There are two schools of thought on the approach writers should take with their writing. One says "Screw that whole 'market research says this is what I should write' and just deal with the fact that I am going to write what I want and the world should follow." The second school of thought says to write what the public wants." O.K. maybe some of you will blend these two ideas but work with me on this one.
I started thinking about this yesterday when NPR was doing a story on Readers Digest going bankrupt again for a second time in 4 years. Here is the link to the story NPR Article. Part of the discussion here was determining what it was that caused this to happen to the company. What was noted is that they simply were not meeting the needs of the current population.
Now, I bring this up because, regardless of how you approach your writing, if you want to be successful, you have to, know who your audience is and find a way to meet their needs. This does mean to keep track of trends and find a way to work with those trends in your writing. No, this does not mean to copy storylines and to lose your personal voice. What this means is to keep track of the things that are working in successful stories and to tap into those ideas for your own writing.
Look, whether or not you liked 50 Shades of Grey, this book did create a ripple in the romance and women's fiction market. Books now, to be competitive in this tough climate, need to be a bit steamer than you might have written that book in the first draft. Does it mean your writing is not good. Absolutely not. It simply means that it may not sell to the people you had targeted the first time in the present state; or that you might find that selling the project will take a bit more work and time.
The same idea can also expand to the genres that are selling. This market is constantly shifting back and forth. There will be times a certain genre is selling like crazy and other times when no one would ever buy that book. Again, this doesn't mean that you shouldn't write that book or to finish the one you are in the middle of. It simply means that your book might end up sitting on a shelf for a while until the market is ready for it.
Now, let's go back to that first group of writers that are going to write that book of their dreams. There is nothing wrong with this. Go for it! The story is in you and it would be a shame if you kept it locked up inside. But, you also have to think about the market for the book. Again, this goes back to basic Business 101 concepts and doing that market research. Is there a large enough market for that book right now. How many people would likely purchase this book?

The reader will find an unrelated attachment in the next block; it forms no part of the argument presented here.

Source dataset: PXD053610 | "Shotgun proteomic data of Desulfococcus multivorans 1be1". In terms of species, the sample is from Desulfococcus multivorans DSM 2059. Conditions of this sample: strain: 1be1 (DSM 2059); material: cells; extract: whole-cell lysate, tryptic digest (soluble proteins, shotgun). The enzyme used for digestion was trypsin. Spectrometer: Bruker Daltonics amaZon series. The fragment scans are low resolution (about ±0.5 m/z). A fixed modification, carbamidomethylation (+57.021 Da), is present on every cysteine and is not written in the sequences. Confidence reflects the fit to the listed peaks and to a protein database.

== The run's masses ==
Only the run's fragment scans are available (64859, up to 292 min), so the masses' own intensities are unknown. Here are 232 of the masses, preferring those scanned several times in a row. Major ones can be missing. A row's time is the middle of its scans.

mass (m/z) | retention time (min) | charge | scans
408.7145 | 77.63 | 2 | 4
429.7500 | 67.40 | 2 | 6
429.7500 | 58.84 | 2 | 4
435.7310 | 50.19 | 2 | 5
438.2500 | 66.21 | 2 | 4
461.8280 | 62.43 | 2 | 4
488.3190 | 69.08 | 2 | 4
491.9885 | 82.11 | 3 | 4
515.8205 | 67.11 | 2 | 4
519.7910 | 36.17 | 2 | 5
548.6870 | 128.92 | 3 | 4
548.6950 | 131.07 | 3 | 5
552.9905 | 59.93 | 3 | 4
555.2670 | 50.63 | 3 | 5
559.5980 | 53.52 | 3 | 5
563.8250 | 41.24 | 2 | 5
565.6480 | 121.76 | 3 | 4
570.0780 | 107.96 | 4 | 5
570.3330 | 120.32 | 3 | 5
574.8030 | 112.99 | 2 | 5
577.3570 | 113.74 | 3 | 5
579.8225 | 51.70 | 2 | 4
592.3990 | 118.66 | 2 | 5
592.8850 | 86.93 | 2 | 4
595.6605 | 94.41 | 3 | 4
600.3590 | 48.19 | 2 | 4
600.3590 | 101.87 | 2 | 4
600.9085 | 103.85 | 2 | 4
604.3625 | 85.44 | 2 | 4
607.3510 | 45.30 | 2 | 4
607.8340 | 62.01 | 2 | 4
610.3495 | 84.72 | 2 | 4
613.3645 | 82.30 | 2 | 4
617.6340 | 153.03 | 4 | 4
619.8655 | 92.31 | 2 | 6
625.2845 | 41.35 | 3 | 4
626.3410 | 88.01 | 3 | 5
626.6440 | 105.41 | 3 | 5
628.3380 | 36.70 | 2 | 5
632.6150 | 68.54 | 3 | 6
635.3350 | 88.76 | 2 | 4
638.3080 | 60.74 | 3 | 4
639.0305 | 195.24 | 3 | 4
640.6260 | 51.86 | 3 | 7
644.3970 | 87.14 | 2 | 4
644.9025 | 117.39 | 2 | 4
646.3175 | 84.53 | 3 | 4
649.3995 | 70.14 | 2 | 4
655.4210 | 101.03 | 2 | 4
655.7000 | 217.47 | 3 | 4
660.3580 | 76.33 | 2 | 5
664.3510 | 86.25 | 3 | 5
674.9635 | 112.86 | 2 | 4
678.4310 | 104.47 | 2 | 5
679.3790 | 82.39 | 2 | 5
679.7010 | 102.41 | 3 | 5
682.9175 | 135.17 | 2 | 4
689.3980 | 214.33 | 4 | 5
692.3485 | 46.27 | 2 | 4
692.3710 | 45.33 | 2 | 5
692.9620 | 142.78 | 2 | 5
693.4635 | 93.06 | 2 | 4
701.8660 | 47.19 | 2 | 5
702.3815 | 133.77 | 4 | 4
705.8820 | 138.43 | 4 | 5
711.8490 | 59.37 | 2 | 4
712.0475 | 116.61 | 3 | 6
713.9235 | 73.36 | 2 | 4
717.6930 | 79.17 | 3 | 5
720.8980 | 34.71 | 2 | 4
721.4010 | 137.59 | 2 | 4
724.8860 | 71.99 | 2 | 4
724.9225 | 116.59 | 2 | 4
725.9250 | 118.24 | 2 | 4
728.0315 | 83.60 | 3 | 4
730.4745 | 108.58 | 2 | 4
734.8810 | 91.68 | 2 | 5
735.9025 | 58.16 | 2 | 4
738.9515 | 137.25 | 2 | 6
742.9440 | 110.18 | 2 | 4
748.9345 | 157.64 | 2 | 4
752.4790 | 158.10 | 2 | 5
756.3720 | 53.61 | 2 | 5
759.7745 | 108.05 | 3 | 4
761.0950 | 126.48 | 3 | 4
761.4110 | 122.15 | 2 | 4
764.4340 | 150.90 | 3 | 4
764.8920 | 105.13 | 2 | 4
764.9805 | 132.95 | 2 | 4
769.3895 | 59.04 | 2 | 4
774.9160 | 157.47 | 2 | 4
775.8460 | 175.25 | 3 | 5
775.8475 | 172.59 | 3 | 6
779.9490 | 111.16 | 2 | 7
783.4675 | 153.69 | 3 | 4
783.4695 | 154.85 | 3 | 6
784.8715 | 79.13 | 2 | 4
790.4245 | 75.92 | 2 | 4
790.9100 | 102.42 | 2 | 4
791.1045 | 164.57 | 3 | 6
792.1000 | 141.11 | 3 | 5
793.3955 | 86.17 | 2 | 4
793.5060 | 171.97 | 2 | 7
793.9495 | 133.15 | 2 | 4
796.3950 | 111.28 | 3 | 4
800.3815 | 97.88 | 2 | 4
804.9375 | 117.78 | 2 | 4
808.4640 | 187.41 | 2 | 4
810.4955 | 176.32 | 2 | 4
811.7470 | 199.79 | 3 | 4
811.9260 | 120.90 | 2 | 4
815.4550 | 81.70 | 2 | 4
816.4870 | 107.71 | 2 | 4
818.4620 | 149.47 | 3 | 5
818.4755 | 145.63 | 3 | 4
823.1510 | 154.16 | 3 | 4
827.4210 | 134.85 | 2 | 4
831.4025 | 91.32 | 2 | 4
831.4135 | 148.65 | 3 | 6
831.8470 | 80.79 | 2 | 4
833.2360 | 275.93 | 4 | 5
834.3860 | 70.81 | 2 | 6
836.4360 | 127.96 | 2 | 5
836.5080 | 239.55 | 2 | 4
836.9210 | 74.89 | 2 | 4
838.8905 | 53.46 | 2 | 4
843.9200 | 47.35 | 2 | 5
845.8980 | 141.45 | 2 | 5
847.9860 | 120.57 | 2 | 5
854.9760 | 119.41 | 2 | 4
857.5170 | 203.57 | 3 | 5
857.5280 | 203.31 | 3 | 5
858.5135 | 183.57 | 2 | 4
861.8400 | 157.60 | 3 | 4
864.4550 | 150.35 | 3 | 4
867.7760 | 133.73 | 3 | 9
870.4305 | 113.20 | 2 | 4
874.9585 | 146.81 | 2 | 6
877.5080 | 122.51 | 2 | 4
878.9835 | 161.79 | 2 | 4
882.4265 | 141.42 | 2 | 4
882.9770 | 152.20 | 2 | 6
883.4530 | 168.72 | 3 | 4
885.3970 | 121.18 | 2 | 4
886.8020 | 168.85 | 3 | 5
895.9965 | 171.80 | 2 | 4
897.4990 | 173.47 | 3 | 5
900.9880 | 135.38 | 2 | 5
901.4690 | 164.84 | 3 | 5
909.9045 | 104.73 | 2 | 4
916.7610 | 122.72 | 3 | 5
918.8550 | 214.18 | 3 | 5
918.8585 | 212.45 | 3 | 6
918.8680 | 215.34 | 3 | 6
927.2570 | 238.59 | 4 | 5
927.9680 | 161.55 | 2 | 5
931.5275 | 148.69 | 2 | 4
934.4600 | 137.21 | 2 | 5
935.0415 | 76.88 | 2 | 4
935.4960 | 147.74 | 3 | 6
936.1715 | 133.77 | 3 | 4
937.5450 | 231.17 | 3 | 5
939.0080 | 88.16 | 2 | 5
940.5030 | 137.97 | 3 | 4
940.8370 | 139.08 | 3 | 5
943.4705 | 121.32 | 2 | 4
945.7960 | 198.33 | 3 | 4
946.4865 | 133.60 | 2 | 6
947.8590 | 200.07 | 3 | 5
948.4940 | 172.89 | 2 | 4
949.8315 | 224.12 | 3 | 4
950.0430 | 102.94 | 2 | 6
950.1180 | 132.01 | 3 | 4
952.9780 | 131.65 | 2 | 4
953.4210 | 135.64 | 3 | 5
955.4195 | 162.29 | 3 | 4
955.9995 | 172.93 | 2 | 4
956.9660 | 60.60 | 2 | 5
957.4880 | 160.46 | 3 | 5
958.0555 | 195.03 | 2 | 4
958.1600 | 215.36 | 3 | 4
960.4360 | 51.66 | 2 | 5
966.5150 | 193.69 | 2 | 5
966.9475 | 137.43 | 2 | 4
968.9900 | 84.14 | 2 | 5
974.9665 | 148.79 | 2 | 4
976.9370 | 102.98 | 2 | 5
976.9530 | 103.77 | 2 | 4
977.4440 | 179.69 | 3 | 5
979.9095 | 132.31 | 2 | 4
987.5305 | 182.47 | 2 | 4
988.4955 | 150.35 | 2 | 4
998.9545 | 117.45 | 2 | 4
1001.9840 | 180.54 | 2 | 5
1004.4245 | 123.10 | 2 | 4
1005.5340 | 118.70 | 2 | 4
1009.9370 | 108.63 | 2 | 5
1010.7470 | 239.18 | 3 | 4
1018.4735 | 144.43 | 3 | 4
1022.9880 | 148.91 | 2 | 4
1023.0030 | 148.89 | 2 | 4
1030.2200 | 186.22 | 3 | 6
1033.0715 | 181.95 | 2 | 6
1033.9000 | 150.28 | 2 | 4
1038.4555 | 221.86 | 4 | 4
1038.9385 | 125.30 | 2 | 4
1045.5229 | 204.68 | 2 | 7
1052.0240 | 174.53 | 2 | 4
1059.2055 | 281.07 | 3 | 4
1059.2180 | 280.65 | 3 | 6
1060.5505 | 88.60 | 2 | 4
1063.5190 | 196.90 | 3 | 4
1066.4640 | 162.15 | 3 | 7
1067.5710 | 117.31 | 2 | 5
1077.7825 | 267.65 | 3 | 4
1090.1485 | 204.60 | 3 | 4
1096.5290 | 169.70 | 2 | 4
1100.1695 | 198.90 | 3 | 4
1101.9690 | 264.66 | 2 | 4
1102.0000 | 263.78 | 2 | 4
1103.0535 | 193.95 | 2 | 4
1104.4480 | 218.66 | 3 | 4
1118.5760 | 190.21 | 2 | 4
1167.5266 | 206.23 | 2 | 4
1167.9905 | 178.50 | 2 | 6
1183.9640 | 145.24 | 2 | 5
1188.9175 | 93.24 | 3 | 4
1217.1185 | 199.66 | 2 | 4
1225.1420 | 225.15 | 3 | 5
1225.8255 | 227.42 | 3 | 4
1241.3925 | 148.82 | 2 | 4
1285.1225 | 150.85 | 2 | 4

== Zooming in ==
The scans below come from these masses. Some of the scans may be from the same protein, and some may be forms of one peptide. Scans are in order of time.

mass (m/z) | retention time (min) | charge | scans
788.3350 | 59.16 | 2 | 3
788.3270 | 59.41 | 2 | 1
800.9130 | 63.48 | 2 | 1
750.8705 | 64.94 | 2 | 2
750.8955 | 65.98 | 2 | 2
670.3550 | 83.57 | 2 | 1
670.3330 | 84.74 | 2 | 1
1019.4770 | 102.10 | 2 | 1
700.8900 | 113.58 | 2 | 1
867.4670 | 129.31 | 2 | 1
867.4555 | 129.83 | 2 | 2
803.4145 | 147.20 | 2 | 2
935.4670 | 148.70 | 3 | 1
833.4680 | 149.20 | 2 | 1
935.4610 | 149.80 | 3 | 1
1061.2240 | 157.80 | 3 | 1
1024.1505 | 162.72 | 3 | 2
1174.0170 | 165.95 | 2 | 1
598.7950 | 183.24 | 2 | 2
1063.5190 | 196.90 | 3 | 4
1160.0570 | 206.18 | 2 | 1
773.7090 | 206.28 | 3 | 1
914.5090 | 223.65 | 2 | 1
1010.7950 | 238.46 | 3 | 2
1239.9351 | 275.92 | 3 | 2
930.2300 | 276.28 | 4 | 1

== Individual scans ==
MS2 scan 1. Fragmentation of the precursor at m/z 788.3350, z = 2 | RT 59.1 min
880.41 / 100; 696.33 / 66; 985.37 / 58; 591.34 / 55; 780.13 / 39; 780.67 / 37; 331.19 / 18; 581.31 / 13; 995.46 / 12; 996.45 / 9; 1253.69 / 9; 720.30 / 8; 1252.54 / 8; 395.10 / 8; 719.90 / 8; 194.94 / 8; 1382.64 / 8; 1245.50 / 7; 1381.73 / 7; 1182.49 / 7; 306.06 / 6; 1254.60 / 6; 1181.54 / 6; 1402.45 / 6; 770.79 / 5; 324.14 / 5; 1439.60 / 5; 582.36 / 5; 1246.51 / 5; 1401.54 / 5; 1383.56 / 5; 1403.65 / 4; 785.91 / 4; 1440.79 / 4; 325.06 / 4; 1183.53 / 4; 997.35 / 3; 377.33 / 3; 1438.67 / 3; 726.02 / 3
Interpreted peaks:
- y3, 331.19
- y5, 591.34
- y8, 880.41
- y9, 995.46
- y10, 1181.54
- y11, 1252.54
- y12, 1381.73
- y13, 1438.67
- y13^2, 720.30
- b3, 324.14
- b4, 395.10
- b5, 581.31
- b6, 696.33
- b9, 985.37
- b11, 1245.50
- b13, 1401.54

Here's an example. A good friend of mine works a lot with the homeless population and an organization called Freezing Nights. Essentially, the local churches open up their doors to the homeless on those evenings when things get really cold and nasty. It's a great concept! In any case, he put together a book that was a series of vignettes about some of the people that passed through the doors. These were people that caught his eye and he wanted to write about it. He came to me to ask about the potential of this book being sold and marketed. I did begin with telling him this isn't exactly my area of expertise but I did want him to do some thinking about the project. He had to ask himself how many people out there would be interested in knowing about this small group of people in this single program? Is this really something that a publisher would be able to market to individuals?
Here is another example. I was talking to a sports promoter and he wanted to put together a book written by the authors he represented. He knew who he would sell the book through, and which outlets he would tap into to get that project into the hands of the younger athletes and parents. In this case, the concepts he wanted to go into the book were simply a repetition of what he was already doing when he took the athletes out to work with the youth. This project wasn't an extension to what he was currently doing. It was simply a carbon copy of what he was doing face to face. I had to ask him, would people really buy a book that repeated all of the things they had just paid for in the workshop? What he realized was that the book, in this case, would become a competition to his current work.
The thing is that the stories he wanted to tell here might be interesting. The stories might have an impact on some people, but for the book to be successful, it has to SELL! The question is not so much whether or not the story is good, interesting or well written; the question is whether or not there really is a market for the book.
I do think a lot of authors out there have that story of their dreams and start writing it. Heck, they spend hours finishing up that project, paying for editors, doing their research on craft and all of the other skills necessary to make the writing good. Unfortunately, the one thing they seem to miss is that quick reality check of determining if this book would even sell.
Take the time to think about the marketing side of you book? Do you know who your audience is? If you do know, is this something they would buy and read?